Fig. 2. The effects of volatile anesthetics on stimulus-evoked GABAAreceptor–mediated inhibitory postsynaptic currents (IPSCs) in interneurons. (A 
	) Representative traces of evoked IPSCs in response to electrical stimulation of the stratum lacunosum–moleculare and stratum radiatum border were obtained in the presence of glutamate receptor antagonists (±)-2-amino-5-phosphonopentanoic acid (100 μm) and 6-cyano-7-nitro-quinoxaline-2,3-dione (17.2 μm). Interneurons were voltage clamped at −60 mV. All anesthetics depressed evoked IPSC amplitude and prolonged their decays in an agent-specific manner. These effects were completely reversed 60 min after washout of anesthetics. (B 
	) All anesthetics significantly depressed evoked IPSC amplitudes (P 
	< 0.05 for halothane [Hal];P 
	< 0.001 for enflurane [Enf], isoflurane [Iso], and sevoflurane [Sevo]vs. 
	control). There was no significant difference among three anesthetics: enflurane, isoflurane, and sevoflurane (analysis of variance). (C 
	) All anesthetics markedly prolonged the decay time constants of evoked IPSCs in an agent-specific manner (P 
	< 0.001 for all anesthetics; n = 5 for halothane, n = 6 for enflurane, n = 5 for isoflurane, and n = 8 for sevoflurane). The decay phase was fitted by a single exponential curve, and the time from peak amplitude to 1/e of peak amplitude was measured in averaged traces from at least 10 recordings. The effects produced by enflurane and sevoflurane were greater than those of halothane and isoflurane (P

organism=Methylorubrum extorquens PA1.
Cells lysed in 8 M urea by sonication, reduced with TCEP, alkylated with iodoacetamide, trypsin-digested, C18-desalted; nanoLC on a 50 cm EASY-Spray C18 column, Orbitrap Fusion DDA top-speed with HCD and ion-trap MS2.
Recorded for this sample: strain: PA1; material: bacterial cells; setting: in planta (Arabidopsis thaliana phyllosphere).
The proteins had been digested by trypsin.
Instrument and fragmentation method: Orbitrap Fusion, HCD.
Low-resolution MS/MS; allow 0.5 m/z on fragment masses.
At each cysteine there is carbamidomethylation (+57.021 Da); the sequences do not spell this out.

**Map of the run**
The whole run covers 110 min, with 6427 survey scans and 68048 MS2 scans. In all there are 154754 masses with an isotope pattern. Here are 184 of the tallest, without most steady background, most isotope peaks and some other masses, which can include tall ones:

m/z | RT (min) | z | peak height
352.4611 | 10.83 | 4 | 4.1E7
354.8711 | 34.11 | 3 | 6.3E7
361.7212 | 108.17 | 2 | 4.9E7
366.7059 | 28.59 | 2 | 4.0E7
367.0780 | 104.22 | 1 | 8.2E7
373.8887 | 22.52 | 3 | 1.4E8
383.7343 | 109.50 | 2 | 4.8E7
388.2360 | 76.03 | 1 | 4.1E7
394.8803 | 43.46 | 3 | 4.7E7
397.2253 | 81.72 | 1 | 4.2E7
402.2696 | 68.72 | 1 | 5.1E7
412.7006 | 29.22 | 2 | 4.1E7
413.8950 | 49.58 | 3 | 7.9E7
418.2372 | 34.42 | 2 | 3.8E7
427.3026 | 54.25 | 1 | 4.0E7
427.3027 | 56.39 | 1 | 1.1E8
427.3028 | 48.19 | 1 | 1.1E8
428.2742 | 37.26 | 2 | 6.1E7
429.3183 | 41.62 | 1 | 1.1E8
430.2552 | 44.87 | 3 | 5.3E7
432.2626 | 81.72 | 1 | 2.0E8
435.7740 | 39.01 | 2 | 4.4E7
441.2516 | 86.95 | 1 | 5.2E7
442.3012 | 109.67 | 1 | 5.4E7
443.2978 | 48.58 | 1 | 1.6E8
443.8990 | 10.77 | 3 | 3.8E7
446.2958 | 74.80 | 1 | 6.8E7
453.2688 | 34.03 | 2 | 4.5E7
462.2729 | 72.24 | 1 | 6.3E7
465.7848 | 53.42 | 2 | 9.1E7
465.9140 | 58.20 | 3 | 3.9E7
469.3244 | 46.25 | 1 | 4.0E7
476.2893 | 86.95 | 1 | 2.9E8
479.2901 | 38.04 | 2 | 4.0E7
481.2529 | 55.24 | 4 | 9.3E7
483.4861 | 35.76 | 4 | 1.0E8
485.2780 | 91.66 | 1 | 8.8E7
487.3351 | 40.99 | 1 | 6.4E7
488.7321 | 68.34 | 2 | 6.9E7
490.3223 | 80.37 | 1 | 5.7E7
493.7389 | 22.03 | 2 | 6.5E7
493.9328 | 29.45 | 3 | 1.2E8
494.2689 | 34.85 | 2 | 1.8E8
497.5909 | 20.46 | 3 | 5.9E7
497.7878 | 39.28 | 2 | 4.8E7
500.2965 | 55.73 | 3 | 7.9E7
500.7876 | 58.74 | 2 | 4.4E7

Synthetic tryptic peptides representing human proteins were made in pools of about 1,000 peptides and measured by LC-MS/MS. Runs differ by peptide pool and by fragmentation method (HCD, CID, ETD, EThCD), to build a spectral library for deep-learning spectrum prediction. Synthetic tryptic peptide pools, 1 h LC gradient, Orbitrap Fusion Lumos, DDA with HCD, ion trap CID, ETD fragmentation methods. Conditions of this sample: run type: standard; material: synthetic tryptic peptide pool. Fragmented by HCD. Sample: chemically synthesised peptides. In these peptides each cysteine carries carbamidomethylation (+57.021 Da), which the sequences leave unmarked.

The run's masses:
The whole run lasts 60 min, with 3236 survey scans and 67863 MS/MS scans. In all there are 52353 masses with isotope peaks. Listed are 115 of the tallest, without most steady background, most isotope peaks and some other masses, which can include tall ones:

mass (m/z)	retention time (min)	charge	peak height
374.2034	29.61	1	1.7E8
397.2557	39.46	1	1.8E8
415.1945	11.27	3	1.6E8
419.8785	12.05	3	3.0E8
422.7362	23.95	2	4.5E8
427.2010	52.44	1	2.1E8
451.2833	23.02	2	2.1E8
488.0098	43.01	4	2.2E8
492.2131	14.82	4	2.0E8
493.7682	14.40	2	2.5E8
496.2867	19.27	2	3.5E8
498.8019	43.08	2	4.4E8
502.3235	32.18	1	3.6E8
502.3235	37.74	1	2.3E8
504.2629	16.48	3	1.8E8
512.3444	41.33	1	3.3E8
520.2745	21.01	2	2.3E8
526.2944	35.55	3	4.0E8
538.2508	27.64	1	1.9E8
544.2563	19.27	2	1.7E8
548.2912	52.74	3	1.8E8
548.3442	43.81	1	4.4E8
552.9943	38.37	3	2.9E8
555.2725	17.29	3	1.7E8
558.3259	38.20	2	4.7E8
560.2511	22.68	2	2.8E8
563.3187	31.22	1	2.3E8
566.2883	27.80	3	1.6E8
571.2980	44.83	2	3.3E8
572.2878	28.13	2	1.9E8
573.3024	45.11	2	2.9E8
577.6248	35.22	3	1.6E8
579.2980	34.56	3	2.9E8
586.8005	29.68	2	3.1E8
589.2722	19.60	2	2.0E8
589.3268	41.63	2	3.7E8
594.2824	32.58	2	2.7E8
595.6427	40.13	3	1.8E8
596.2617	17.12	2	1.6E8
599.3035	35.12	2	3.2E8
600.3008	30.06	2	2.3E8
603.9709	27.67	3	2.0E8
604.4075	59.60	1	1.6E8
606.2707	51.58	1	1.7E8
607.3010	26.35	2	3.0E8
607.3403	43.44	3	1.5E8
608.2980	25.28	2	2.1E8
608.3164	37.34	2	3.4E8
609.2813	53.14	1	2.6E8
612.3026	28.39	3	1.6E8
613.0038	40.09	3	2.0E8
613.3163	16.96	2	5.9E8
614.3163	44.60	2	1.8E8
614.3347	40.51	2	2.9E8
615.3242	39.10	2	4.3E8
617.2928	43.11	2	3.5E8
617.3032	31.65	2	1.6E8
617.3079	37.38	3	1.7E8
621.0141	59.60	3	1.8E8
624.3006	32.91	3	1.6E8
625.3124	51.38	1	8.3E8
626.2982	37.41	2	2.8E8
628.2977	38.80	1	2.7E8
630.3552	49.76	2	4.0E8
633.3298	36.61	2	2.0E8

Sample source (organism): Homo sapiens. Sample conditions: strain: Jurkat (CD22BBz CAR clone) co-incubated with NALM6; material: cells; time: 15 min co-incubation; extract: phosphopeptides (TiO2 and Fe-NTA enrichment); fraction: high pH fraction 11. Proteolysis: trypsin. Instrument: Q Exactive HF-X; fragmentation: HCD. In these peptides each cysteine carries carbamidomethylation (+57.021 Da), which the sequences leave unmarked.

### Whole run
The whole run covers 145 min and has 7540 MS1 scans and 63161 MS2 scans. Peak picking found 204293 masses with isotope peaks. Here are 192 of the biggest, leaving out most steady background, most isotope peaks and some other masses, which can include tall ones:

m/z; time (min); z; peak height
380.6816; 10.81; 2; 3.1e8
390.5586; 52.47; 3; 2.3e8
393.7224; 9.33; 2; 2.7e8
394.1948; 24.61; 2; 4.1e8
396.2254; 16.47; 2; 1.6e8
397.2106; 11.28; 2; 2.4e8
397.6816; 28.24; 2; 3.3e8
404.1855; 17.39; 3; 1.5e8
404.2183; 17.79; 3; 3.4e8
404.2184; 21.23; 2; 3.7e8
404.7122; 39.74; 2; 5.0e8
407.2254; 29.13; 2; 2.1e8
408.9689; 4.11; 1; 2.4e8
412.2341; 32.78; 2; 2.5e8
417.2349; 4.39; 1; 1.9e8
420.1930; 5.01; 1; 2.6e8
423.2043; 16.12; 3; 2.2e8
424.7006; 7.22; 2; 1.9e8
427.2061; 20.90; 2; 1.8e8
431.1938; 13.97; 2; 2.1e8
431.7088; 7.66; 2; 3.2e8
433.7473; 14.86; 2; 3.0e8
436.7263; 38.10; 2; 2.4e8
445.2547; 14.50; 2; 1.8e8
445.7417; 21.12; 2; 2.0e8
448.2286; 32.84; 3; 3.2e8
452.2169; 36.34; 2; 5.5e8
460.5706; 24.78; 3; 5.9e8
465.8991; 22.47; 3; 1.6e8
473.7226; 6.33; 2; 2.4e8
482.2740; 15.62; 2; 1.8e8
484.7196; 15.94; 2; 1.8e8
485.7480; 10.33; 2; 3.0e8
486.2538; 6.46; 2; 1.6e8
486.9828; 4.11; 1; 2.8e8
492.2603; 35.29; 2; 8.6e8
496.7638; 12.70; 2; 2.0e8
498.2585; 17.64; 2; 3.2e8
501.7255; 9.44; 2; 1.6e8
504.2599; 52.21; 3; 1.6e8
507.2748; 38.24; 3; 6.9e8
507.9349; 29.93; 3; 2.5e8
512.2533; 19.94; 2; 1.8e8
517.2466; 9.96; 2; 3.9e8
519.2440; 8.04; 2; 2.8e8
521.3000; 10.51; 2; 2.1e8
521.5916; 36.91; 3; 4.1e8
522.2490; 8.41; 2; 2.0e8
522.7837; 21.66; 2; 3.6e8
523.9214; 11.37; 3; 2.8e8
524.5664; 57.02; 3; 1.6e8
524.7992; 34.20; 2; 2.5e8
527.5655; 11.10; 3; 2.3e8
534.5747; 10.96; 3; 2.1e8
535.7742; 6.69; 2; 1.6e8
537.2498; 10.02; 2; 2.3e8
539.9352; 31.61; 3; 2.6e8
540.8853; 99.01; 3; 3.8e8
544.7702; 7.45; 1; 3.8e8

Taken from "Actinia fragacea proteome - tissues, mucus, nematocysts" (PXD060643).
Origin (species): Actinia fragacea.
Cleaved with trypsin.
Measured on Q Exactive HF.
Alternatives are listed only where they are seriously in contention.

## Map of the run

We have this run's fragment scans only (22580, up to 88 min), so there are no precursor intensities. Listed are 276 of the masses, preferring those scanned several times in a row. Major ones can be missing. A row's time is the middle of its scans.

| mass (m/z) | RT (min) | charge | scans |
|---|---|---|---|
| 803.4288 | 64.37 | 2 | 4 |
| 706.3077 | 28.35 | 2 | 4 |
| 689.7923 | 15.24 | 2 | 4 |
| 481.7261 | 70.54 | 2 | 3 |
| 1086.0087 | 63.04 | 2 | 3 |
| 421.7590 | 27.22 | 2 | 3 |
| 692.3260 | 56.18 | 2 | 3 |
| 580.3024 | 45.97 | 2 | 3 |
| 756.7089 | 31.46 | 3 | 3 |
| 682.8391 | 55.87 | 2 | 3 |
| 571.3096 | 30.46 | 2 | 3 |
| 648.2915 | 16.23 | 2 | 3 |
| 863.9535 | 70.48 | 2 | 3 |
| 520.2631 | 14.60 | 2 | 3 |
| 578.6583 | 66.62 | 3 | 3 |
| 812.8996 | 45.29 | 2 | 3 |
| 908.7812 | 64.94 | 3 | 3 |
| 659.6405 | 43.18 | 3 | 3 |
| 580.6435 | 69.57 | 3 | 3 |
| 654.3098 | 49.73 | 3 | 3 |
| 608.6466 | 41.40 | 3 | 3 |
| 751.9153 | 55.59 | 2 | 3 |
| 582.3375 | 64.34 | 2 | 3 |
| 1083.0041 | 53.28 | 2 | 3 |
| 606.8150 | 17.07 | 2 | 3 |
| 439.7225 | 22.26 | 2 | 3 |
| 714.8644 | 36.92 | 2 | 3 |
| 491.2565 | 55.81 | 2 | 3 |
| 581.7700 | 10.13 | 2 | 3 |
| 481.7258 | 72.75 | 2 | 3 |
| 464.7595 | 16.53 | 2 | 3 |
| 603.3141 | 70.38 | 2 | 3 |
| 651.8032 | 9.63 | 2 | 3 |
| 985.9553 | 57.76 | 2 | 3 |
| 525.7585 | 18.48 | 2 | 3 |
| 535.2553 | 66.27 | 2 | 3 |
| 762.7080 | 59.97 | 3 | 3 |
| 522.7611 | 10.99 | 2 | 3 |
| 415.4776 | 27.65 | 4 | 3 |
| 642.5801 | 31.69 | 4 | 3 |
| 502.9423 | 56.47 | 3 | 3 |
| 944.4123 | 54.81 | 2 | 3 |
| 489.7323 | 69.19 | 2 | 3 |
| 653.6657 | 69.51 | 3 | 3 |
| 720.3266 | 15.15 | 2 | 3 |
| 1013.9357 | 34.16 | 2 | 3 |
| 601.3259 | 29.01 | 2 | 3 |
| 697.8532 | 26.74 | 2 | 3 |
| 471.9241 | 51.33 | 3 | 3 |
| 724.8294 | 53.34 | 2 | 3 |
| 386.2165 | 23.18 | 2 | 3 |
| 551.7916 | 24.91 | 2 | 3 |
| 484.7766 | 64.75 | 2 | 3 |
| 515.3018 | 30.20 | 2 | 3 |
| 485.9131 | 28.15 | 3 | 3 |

< 0.05, analysis of variance). No significant difference was observed between enflurane and sevoflurane.
Fig. 2. The effects of volatile anesthetics on stimulus-evoked GABAAreceptor–mediated inhibitory postsynaptic currents (IPSCs) in interneurons. (A  ) Representative traces of evoked IPSCs in response to electrical stimulation of the stratum lacunosum–moleculare and stratum radiatum border were obtained in the presence of glutamate receptor antagonists (±)-2-amino-5-phosphonopentanoic acid (100 μm) and 6-cyano-7-nitro-quinoxaline-2,3-dione (17.2 μm). Interneurons were voltage clamped at −60 mV. All anesthetics depressed evoked IPSC amplitude and prolonged their decays in an agent-specific manner. These effects were completely reversed 60 min after washout of anesthetics. (B  ) All anesthetics significantly depressed evoked IPSC amplitudes (P  < 0.05 for halothane [Hal];P  < 0.001 for enflurane [Enf], isoflurane [Iso], and sevoflurane [Sevo]vs.  control). There was no significant difference among three anesthetics: enflurane, isoflurane, and sevoflurane (analysis of variance). (C  ) All anesthetics markedly prolonged the decay time constants of evoked IPSCs in an agent-specific manner (P  < 0.001 for all anesthetics; n = 5 for halothane, n = 6 for enflurane, n = 5 for isoflurane, and n = 8 for sevoflurane). The decay phase was fitted by a single exponential curve, and the time from peak amplitude to 1/e of peak amplitude was measured in averaged traces from at least 10 recordings. The effects produced by enflurane and sevoflurane were greater than those of halothane and isoflurane (P  < 0.05, analysis of variance). No significant difference was observed between enflurane and sevoflurane.